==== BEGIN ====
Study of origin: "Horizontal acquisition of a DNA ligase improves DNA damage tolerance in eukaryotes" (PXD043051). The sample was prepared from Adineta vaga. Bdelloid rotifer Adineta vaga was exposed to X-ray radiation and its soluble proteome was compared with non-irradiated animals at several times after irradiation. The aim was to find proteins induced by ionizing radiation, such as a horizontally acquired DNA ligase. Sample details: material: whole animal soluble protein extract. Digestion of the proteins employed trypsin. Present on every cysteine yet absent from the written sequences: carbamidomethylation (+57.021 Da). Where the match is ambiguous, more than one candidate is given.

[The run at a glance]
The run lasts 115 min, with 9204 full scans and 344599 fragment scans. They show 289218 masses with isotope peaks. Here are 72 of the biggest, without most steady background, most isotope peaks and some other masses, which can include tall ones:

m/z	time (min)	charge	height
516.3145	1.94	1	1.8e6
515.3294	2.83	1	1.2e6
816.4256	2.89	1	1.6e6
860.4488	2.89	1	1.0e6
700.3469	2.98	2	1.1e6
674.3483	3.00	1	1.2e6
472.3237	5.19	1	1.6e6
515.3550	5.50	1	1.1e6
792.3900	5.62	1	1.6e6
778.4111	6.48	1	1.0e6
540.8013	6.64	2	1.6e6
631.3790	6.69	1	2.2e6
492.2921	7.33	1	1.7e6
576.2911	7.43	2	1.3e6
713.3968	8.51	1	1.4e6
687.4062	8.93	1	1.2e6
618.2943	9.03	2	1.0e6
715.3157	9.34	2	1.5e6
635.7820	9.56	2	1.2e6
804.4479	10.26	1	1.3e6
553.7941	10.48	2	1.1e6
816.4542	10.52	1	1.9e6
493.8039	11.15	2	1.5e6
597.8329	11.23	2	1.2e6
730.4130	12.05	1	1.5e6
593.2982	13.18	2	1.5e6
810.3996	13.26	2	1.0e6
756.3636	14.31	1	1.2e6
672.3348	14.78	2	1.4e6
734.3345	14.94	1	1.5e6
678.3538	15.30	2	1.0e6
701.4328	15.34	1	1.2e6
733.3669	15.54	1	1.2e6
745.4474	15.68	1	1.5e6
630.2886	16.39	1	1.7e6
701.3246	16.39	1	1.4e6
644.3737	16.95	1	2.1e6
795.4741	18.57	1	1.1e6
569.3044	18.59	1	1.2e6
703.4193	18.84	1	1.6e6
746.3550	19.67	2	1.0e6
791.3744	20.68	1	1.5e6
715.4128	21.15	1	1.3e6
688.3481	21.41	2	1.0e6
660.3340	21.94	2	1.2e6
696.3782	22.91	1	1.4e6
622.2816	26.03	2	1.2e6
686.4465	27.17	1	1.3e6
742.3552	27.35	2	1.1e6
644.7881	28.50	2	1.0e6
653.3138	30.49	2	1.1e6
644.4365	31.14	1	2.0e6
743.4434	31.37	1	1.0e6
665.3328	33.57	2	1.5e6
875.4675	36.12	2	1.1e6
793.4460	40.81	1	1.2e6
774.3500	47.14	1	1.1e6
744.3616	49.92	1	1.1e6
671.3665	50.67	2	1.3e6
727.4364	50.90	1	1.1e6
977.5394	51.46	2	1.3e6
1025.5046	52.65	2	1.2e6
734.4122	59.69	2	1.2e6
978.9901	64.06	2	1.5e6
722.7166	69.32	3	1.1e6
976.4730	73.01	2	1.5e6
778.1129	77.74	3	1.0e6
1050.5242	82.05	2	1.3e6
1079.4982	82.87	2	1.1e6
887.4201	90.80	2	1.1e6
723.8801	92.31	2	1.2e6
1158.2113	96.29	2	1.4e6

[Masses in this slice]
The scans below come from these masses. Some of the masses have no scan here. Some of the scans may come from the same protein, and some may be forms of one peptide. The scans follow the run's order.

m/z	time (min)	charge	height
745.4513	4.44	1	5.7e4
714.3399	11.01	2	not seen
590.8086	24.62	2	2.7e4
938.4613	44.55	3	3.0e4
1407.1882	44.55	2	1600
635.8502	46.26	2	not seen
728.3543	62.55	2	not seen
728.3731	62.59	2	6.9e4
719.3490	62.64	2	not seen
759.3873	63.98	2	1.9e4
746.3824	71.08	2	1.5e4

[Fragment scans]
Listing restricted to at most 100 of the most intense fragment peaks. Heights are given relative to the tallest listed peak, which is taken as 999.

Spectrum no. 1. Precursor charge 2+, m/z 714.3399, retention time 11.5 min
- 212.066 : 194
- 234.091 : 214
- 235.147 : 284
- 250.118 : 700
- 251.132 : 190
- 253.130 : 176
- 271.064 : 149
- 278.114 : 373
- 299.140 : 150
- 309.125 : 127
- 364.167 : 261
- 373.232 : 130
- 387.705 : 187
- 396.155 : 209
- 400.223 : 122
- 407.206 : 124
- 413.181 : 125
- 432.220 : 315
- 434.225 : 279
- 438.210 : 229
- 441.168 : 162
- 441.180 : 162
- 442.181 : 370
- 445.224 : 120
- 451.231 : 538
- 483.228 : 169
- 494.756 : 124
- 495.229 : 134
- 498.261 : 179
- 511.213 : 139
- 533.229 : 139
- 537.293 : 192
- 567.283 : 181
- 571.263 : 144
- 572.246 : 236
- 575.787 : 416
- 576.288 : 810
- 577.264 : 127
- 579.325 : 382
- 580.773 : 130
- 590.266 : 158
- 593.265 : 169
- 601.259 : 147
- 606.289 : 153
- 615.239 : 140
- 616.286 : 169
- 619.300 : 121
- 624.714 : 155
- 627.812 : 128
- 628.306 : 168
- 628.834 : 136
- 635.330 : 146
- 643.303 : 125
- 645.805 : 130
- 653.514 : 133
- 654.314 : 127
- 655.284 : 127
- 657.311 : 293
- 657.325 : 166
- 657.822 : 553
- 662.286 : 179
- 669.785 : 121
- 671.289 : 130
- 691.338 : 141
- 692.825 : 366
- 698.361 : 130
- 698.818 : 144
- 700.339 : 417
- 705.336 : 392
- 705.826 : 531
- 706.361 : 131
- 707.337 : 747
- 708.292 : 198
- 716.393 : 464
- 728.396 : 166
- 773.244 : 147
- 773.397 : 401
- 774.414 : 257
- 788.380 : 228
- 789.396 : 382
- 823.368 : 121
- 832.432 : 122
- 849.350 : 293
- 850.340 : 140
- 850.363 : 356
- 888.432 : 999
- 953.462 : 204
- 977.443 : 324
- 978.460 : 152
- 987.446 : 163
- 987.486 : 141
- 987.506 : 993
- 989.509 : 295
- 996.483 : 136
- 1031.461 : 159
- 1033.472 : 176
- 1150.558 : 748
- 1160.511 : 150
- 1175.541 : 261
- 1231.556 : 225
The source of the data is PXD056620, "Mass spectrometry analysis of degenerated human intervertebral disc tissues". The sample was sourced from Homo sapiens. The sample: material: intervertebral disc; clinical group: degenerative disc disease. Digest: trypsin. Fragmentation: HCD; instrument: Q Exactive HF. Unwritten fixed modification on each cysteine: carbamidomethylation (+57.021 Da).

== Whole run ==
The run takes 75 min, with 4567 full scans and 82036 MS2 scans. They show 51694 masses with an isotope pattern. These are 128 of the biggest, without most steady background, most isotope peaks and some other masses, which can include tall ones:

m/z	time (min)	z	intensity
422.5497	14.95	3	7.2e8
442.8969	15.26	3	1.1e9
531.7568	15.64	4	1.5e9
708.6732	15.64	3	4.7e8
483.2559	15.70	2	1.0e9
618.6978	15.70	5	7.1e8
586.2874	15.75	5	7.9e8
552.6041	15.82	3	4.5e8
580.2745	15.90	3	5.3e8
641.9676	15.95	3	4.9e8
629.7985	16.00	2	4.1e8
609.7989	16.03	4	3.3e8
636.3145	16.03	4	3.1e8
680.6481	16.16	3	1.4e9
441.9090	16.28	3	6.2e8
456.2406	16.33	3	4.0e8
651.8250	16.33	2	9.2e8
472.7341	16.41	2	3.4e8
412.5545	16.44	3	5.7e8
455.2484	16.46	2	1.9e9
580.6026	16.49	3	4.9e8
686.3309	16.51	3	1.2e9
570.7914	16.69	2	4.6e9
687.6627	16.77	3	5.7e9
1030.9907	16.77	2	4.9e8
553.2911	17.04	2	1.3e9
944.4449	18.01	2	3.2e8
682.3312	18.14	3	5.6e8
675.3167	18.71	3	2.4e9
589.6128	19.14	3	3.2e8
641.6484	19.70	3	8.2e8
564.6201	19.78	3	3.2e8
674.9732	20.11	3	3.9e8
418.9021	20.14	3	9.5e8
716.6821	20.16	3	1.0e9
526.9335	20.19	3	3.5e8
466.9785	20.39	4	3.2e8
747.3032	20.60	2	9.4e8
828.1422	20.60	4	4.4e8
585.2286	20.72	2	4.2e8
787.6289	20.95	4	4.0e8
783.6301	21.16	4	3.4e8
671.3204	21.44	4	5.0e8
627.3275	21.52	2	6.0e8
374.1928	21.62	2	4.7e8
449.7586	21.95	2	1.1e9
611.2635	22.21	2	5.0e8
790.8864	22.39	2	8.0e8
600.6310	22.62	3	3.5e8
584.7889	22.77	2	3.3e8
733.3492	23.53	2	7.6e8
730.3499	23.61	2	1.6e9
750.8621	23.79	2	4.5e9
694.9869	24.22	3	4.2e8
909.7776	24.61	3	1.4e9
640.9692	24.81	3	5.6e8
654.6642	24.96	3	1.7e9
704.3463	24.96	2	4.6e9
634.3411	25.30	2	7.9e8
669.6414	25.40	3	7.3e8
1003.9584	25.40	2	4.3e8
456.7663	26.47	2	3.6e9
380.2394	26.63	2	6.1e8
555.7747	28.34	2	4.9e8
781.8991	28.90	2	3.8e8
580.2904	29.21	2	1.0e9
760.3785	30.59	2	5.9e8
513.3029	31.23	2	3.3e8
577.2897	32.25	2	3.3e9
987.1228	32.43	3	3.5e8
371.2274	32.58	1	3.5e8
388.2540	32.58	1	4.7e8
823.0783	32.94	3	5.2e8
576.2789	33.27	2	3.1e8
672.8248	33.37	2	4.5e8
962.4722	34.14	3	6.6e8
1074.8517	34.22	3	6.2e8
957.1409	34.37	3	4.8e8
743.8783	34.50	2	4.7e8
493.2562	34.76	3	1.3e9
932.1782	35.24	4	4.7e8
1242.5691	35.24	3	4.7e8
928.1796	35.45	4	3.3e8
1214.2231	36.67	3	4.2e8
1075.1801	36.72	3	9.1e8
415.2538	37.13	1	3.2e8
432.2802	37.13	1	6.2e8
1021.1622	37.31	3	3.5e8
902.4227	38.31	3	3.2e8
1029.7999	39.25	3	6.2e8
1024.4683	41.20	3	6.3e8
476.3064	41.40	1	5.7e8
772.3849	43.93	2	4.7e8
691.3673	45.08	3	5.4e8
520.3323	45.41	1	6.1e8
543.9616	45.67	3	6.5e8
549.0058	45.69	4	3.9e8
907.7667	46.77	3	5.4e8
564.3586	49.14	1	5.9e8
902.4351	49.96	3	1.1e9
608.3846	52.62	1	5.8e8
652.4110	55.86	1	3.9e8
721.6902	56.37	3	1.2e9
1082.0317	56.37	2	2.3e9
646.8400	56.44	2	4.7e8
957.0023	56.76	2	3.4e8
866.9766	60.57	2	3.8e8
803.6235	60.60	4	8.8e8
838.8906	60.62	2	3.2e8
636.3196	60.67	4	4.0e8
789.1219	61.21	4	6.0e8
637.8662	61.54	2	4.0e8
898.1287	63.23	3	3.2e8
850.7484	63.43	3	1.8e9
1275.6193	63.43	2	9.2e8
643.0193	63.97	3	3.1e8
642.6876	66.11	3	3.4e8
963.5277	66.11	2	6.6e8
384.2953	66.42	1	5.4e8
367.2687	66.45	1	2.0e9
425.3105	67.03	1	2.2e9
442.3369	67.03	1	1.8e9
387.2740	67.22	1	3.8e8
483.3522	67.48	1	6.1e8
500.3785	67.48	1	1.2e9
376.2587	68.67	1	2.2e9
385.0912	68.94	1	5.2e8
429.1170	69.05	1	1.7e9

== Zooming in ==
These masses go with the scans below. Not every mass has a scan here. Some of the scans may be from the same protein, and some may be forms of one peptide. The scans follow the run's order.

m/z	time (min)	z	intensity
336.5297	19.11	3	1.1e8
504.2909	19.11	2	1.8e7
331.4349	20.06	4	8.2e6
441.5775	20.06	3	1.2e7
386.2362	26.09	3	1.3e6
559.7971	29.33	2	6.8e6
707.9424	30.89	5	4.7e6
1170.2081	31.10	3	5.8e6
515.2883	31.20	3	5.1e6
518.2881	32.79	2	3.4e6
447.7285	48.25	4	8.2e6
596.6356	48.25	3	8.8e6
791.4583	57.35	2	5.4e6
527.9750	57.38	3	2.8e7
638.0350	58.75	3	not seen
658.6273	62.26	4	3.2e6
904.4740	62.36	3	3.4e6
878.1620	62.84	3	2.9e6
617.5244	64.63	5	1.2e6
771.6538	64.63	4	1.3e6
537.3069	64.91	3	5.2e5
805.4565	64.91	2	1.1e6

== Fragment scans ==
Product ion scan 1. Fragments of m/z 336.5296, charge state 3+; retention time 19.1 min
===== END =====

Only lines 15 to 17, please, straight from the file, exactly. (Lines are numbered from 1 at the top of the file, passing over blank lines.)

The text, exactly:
540.8013	6.64	2	1.6e6
631.3790	6.69	1	2.2e6
492.2921	7.33	1	1.7e6